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Agency Law: The Good, The Bad and The What-Could-Be-Better

This is the second article in a three-part series considering industry evolutions related to the Washington State Agency Law.  (The law, RCW 18.86, is actually entitled “Real Estate Brokerage Relationships” but is commonly referred to as the Agency Law.)  The first article discussed the changing industry environment that is being pushed by legal, regulatory, market and other conditions.  This article will take a closer look at our state’s existing Agency Law and discuss what it does well and where it needs to evolve in light of industry pressures.

The Agency Law, enacted in 1997, was itself a response to evolving practices.  Prior to enactment of the Agency Law, the real estate industry, both in Washington and nationally, typically created agency relationships between sellers and listing firms with the listing firm then extending an offer of sub-agency to any real estate firm that brought a buyer for seller’s property.  With that, both the listing broker and the broker who brought the buyer represented the seller.  Said differently, regardless of the fact that a broker may have worked exclusively with a buyer, that broker represented the seller and did not represent the buyer.  This agency relationship was borne out of the fact that sellers almost always paid compensation to both firms while buyers almost never paid any direct compensation to a broker.  Agency and compensation were incorrectly lumped together and thus, the industry practice demanded that all brokers represent the seller even though that flew in the face of common sense.

The Agency Law was a reactionary recognition that brokers who work exclusively with buyers align with the buyer’s interests.  It was intellectually dishonest and a farce, in practice, to tell sellers that they benefitted from the representation of every broker in the transaction while buyer was left to fend for buyer’s own interests.  In reality, brokers who worked with buyers commonly advocated for buyer’s interests, even if those interests were contrary to seller’s interests.  The simplest example of this is that the broker who had been working with buyer would typically present buyer’s offer to seller and attempt to persuade seller to accept the offer, even if buyer’s offer price was below the list price.  If the presenting broker were truly representing seller, that broker could not have advocated for a reduced price on buyer’s behalf.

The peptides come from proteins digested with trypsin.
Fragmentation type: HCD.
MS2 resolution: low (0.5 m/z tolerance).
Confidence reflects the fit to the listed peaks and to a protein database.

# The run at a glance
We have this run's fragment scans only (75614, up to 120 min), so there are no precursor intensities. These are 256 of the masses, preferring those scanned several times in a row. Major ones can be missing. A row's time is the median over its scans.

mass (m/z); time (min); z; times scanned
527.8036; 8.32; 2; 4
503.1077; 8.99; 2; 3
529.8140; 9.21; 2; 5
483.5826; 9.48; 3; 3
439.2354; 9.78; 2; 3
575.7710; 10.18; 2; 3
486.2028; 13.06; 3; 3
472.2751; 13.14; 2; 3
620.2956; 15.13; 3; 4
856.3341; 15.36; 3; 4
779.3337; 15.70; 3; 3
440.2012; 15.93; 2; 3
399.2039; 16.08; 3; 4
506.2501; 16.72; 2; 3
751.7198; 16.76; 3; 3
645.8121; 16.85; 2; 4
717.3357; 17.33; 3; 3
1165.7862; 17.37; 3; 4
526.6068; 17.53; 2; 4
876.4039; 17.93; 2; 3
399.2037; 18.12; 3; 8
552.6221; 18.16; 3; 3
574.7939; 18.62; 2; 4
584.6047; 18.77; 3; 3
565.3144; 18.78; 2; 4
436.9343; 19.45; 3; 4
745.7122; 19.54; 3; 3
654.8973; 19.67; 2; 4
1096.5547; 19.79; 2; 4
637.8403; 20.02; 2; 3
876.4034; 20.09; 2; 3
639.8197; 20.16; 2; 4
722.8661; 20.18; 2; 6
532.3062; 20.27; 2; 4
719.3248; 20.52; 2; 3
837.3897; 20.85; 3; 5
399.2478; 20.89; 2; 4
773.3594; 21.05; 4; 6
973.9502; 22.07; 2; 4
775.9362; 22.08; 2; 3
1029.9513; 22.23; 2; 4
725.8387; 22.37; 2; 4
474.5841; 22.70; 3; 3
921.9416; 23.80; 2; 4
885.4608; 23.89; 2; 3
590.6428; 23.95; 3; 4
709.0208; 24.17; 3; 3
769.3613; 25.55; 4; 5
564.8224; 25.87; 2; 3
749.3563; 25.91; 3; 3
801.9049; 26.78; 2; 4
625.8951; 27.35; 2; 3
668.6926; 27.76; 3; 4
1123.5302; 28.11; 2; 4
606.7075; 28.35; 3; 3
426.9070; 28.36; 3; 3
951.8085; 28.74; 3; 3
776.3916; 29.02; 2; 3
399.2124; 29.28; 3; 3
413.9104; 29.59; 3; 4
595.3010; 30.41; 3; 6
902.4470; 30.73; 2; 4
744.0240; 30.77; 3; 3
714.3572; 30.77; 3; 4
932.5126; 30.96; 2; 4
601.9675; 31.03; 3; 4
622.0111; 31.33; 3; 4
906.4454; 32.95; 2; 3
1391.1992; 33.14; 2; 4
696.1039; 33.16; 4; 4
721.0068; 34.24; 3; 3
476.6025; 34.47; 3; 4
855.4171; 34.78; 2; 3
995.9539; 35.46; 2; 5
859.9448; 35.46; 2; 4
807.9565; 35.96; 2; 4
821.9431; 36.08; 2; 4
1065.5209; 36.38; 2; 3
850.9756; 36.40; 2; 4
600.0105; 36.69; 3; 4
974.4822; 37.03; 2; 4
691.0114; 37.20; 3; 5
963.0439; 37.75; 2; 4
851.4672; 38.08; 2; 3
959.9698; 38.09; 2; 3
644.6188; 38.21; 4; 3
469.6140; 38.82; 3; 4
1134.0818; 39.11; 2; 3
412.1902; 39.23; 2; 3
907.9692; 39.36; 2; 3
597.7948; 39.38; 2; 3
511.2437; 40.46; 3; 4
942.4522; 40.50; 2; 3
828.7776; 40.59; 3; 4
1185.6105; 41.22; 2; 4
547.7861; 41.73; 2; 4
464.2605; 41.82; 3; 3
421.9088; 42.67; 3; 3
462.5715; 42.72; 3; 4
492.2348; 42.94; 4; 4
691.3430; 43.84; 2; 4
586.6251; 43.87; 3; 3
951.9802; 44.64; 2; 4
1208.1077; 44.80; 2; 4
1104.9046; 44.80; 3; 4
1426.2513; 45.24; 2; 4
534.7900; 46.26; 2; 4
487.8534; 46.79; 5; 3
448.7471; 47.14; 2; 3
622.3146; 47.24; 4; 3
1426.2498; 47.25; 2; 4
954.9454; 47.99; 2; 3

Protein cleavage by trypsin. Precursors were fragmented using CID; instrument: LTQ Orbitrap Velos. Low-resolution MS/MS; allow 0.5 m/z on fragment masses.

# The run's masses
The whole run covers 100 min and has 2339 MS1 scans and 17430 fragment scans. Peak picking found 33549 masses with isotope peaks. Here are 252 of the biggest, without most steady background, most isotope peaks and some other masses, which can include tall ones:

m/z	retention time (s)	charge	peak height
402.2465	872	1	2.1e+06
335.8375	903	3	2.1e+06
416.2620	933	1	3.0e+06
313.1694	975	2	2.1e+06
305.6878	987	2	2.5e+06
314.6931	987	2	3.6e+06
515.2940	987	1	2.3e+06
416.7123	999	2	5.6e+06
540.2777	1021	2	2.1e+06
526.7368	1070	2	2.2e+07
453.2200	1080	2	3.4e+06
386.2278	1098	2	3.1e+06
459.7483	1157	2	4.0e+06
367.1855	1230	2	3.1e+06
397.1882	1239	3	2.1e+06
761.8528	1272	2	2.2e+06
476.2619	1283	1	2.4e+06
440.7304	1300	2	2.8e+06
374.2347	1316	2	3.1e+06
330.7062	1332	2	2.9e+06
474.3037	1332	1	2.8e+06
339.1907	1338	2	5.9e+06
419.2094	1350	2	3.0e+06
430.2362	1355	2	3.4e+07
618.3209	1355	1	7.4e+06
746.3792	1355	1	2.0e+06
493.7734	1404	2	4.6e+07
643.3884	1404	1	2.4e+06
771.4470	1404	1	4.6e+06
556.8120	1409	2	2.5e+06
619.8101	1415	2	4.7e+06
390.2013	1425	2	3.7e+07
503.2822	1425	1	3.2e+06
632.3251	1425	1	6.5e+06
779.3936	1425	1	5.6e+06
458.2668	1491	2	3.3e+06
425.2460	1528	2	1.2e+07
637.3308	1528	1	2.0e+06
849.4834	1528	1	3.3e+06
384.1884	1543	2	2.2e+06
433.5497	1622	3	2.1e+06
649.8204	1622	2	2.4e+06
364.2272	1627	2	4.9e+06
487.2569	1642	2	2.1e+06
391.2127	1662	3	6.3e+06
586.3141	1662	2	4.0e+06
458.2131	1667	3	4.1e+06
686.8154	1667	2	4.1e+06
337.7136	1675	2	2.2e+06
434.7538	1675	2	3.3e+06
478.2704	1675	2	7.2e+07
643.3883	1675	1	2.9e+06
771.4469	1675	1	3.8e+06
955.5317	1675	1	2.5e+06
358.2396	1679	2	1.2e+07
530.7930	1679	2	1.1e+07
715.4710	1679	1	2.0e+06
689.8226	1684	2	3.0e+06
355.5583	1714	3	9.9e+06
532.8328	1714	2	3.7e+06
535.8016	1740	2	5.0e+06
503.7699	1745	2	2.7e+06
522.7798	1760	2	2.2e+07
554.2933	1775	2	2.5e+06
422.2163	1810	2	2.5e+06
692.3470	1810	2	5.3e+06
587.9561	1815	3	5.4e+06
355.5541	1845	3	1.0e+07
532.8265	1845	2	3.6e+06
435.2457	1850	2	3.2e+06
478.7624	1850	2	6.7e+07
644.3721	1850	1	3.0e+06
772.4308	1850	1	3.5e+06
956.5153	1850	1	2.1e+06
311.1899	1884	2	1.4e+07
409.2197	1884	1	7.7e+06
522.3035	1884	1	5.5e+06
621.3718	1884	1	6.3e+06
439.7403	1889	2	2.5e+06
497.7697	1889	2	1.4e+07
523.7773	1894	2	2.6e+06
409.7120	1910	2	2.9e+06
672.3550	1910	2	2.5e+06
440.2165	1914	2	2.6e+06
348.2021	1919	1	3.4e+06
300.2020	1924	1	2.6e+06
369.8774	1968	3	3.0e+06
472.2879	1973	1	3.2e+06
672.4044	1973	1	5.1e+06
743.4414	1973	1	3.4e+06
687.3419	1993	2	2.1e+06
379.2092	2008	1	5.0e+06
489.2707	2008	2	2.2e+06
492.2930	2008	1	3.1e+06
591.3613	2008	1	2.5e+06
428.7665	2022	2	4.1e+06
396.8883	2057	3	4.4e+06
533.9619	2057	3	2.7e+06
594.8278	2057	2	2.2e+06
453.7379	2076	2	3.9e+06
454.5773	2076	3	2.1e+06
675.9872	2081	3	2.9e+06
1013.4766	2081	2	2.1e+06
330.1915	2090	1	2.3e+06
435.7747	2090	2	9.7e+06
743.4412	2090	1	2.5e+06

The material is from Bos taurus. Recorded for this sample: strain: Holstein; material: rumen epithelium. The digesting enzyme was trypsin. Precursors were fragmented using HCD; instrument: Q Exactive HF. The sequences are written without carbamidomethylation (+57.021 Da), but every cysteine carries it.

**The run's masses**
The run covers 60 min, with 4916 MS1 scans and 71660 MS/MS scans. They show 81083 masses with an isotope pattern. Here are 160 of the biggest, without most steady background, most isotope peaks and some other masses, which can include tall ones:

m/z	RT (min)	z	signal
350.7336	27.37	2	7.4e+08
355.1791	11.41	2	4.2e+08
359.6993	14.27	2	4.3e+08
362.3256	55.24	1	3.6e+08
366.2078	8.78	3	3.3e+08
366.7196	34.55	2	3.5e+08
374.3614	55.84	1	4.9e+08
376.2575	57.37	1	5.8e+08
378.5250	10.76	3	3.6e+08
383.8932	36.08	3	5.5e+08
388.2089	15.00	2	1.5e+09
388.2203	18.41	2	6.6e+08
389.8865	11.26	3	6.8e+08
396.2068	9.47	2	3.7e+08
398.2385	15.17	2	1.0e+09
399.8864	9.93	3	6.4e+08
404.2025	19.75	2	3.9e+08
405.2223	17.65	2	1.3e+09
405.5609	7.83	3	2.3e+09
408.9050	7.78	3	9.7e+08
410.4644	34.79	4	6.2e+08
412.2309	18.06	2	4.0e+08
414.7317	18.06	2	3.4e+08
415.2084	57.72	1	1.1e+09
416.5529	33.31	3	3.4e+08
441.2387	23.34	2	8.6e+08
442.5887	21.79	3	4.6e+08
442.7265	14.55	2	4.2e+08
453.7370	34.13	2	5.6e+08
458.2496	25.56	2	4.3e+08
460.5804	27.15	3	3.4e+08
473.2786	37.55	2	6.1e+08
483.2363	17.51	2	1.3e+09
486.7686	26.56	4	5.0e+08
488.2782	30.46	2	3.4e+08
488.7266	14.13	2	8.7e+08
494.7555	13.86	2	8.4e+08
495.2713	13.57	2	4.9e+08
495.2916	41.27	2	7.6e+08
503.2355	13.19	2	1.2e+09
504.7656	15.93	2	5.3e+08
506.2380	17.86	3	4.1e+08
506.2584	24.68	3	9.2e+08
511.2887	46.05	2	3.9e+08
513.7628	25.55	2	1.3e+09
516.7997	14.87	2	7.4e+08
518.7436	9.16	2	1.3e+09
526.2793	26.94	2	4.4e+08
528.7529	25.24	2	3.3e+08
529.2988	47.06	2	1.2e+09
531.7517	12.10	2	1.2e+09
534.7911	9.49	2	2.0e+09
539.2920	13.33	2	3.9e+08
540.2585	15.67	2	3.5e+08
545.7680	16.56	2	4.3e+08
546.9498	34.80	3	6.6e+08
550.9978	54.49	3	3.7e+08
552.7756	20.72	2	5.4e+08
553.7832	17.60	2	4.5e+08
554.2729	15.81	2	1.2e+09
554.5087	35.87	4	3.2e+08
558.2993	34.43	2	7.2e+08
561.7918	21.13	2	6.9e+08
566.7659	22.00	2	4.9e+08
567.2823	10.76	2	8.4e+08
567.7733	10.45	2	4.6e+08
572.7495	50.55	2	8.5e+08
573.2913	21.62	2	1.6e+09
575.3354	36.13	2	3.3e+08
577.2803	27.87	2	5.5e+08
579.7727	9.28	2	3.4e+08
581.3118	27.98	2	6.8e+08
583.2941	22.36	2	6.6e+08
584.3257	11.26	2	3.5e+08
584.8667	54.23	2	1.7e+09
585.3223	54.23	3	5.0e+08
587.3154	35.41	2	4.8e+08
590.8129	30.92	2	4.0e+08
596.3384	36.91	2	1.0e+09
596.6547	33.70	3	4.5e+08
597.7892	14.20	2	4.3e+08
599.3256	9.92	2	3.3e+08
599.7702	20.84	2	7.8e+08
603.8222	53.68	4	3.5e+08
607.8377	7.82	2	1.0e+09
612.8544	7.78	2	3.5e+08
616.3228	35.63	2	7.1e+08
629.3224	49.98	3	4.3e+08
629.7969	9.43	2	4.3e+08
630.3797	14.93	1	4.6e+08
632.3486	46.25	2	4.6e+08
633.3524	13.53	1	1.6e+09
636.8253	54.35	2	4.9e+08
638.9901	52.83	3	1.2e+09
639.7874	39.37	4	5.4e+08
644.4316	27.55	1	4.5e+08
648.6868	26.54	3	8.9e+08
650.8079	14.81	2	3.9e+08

Consequently, in 1997, Washington law caught up with industry practices.  The beauty of the Agency Law was in part, its simplicity.  It captured actual practices and made the law consistent with those practices.  For example, the Agency Law recognizes that compensation does not equate to agency and provides specifically that a broker may represent one party while taking compensation from the other.  That mirrors the industry practice of sellers paying compensation to a listing firm that extends an offer of compensation to the cooperating firm/member of the MLS.  The cooperating member, who brings a ready, willing and able buyer, typically represents the buyer but nevertheless receives compensation through the listing firm’s sharing of compensation paid by the seller.  In fact, the Agency Law took this principle further and established that a broker is not required to show seller’s property if there is no written agreement for compensation to the broker who sells the property.  As a reflection of practices current to the time, the Agency Law allows the industry to ignore the seller who chooses not to compensate a buyer’s broker.